President Buhari’s memory losses started many years ago. It did not occur to him that coup is a crime against the state before he toppled elected govt. of Alhaji Shagari in Dec.31, 1983. When he was head of state it did not occur to him that people were suffering. It did not occur to him that those detained by NSO boss under Decree 2 were languishing in cell. It is yet to occur to him that corruption is widespread under APC govt. than PDP govt. It has also not occurred to him that there are joblessness and frustration in Nigeria now leading to many suicide cases. I reject hardship and APC. Mr. Chinedu Ekwuno, 08063730644

For the sake of the innocent, impoverished, killed Nigerians I see God doing something great by His mercy. Nigeria has become a nightmare. God bless you for your courage. Kenneth, 08028623159

APC should put their house in order if they want to win again. Gordon Chika Nnorom, Umukabia, +2348062887535

Mr. Cashy, if your president is unaware of what is going on in the presidency or in the country, what’s his essence of still being there? Enough is enough. Please, let Nigerians flush him out with their PVCs come Feb. 16th. Anonymous, +2348037989242

Only a bigot will say what you are saying about PMB. Do you need a prophet to tell you that PMB is firmly in charge by God’s grace? I wander if you can even manage a ward if given the chance. It is PDP & your type that want to kill this country. Thank God for people like PMB. Anonymous, +2348034923344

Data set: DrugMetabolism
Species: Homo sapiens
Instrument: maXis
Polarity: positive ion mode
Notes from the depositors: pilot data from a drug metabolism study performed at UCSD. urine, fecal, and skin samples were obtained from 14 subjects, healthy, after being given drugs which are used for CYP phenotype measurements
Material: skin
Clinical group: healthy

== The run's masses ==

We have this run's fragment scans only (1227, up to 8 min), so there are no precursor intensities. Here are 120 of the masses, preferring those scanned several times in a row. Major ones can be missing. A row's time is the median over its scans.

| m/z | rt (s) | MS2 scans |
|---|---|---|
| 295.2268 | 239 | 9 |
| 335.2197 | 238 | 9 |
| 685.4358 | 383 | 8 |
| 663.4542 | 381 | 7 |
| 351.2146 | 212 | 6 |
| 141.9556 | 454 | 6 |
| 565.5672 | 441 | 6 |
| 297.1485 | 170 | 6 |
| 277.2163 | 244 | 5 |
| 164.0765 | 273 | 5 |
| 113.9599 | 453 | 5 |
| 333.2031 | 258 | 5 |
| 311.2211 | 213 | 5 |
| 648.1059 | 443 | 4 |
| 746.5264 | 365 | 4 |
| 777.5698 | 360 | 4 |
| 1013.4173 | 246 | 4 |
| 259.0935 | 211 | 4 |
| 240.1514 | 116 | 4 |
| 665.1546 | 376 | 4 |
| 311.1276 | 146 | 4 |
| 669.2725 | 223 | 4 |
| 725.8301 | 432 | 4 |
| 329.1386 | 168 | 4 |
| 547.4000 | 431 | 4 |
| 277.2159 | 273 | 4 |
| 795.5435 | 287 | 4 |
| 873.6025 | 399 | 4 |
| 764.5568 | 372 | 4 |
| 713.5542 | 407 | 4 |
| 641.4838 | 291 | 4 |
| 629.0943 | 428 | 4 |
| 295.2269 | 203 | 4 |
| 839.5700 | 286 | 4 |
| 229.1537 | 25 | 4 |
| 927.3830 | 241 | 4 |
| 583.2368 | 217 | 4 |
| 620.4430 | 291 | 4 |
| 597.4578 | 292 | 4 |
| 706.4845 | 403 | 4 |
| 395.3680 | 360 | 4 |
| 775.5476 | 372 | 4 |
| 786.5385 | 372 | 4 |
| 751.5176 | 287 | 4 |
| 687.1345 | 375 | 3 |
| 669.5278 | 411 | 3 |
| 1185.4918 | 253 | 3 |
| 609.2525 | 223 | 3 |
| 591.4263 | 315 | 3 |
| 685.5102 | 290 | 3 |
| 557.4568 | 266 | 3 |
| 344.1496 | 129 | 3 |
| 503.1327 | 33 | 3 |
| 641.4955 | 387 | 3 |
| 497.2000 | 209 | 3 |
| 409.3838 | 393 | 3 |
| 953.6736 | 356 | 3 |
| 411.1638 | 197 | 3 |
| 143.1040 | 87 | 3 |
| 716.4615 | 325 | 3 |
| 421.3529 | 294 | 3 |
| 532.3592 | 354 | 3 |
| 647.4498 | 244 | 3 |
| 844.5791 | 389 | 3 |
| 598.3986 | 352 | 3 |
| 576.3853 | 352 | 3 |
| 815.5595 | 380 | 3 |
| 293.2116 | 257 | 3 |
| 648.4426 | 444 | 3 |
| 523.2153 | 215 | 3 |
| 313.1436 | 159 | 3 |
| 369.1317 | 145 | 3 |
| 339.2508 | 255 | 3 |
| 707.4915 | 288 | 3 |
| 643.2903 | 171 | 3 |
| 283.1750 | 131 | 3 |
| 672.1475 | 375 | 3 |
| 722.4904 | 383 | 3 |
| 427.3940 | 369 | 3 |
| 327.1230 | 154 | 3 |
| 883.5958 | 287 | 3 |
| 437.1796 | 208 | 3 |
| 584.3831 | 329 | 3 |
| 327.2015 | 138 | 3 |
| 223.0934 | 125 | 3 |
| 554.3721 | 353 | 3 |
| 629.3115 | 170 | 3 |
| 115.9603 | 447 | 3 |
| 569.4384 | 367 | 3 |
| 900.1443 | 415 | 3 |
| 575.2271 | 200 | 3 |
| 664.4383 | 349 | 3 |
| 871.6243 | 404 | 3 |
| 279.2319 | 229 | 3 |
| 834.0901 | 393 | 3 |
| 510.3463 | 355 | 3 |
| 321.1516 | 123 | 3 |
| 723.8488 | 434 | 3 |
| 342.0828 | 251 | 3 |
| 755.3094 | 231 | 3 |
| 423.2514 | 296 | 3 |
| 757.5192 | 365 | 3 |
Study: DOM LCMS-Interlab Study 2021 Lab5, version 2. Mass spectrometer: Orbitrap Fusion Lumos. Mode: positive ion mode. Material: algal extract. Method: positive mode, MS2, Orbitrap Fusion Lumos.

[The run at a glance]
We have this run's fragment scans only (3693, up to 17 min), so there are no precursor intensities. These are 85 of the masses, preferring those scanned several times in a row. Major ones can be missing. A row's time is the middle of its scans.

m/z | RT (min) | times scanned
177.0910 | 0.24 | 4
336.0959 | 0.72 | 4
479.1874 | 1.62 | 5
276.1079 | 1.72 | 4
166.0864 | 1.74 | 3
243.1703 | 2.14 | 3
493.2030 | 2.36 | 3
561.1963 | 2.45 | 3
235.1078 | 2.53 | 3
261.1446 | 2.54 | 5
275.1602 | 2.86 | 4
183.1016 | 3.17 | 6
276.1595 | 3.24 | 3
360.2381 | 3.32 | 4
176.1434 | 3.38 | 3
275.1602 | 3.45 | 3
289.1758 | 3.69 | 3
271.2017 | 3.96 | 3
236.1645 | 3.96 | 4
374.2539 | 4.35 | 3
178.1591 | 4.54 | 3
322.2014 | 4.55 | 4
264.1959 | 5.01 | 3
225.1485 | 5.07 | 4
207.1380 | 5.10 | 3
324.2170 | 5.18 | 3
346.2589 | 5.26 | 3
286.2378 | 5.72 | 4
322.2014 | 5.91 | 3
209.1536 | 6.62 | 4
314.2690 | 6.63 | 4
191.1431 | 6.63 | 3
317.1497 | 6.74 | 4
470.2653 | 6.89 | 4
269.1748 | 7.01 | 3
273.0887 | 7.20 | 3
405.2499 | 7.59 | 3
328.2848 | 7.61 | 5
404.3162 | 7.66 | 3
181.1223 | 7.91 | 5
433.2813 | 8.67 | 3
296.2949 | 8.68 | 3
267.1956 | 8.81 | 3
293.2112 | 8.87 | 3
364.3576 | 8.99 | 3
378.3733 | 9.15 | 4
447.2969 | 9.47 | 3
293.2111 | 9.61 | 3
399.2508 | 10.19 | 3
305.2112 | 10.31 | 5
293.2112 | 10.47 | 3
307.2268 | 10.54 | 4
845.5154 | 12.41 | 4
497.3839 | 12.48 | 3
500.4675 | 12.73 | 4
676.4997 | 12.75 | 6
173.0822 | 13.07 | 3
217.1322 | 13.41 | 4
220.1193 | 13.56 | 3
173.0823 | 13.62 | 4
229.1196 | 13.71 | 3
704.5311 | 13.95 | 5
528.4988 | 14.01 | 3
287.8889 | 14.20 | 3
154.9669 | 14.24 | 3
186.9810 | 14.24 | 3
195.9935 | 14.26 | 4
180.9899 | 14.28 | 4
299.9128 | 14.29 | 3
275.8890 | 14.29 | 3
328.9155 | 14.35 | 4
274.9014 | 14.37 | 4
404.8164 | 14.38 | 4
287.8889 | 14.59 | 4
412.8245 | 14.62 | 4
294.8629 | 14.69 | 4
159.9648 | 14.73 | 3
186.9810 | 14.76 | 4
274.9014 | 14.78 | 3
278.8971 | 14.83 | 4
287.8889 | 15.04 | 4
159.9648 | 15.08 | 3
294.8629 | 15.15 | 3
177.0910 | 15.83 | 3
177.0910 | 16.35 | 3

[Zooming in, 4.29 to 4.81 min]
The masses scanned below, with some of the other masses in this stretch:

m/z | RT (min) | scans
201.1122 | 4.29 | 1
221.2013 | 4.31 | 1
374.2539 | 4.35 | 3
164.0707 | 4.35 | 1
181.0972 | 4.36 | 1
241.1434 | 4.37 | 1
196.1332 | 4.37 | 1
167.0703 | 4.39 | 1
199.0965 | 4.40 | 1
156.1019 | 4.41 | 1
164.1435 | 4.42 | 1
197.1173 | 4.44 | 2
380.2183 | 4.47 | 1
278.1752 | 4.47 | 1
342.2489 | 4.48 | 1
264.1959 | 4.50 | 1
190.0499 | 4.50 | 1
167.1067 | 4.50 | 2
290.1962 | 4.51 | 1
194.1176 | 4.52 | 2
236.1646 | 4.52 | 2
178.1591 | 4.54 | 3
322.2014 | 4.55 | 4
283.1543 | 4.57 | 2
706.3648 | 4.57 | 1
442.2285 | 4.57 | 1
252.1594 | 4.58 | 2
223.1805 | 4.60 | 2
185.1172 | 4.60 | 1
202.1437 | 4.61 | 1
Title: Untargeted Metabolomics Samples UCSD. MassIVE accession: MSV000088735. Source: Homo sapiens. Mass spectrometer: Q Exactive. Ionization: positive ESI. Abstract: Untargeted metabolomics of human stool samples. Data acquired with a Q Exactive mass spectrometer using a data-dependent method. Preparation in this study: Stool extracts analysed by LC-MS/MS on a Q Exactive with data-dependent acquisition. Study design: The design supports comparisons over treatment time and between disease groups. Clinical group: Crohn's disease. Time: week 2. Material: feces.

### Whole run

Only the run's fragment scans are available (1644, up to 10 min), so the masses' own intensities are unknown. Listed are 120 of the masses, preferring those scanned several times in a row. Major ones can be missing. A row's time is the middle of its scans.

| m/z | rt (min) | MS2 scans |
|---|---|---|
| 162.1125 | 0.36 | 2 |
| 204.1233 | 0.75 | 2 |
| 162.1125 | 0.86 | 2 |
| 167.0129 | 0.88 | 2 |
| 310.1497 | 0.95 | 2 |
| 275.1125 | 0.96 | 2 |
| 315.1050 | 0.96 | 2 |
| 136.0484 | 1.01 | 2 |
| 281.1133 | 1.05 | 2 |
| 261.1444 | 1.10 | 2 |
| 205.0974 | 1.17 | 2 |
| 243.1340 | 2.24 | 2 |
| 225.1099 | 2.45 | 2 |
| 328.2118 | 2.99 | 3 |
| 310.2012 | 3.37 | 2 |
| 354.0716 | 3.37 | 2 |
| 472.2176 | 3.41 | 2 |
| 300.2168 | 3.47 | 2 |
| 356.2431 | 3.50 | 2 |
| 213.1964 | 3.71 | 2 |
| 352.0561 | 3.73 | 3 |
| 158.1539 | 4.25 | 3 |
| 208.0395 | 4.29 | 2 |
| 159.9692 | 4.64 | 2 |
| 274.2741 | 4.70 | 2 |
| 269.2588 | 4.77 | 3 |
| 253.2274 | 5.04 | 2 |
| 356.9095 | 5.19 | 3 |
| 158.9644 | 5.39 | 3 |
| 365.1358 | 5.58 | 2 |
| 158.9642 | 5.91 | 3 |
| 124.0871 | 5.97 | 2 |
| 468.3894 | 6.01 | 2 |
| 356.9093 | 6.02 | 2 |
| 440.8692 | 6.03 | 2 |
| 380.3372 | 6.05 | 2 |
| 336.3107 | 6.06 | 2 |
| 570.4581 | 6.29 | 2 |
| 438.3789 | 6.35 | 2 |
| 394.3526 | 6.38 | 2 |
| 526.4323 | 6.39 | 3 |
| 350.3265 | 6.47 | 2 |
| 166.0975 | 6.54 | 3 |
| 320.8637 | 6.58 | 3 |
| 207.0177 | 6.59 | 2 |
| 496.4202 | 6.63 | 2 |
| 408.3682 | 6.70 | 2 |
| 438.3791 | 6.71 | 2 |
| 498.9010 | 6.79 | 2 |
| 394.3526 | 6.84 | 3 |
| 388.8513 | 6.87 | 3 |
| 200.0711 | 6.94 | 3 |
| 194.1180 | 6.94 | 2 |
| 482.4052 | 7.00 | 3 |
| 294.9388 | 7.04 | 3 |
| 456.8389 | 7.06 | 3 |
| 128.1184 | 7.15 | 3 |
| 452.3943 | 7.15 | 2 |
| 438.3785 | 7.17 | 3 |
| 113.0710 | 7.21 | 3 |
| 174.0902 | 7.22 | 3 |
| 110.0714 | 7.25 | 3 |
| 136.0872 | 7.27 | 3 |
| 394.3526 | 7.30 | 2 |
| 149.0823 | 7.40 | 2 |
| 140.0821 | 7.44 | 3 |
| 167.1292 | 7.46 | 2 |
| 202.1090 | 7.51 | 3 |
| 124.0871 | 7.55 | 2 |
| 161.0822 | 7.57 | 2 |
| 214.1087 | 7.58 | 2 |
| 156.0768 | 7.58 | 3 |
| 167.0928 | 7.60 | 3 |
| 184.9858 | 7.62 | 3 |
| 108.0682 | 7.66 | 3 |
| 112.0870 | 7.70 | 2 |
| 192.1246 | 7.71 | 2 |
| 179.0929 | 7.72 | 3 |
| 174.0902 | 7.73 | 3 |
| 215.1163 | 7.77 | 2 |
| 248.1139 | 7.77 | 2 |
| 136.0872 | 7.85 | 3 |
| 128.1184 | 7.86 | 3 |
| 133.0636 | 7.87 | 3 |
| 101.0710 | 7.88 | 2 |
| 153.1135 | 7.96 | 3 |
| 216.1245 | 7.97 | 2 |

Dear Igbokwe, your write-up in the Daily Sun of Monday 21/01/2019 paid off the cost of the paper. It was well analysed. Keep it up.
Anonymous from Sokoto, +2348036549459

  • First published in The Sun of Monday January 28, 2019.

Memory lane of a president’s memory losses

February 1, 2019

By Casmir Igbokwe

He gave us enough signals that he would be an unaware President. But we did not realise it on time. Prior to his inauguration as Nigeria’s President in 2015, Muhammadu Buhari had claimed he was not aware of the temporary ban imposed on Africa Independent Television (AIT) to cover his official functions. He said nobody consulted or informed him about the development. Many of us thought this was just a one-off thing. But little did we know that this “I am not aware” mantra would be elevated to the fundamental objective and cardinal principle of state policy.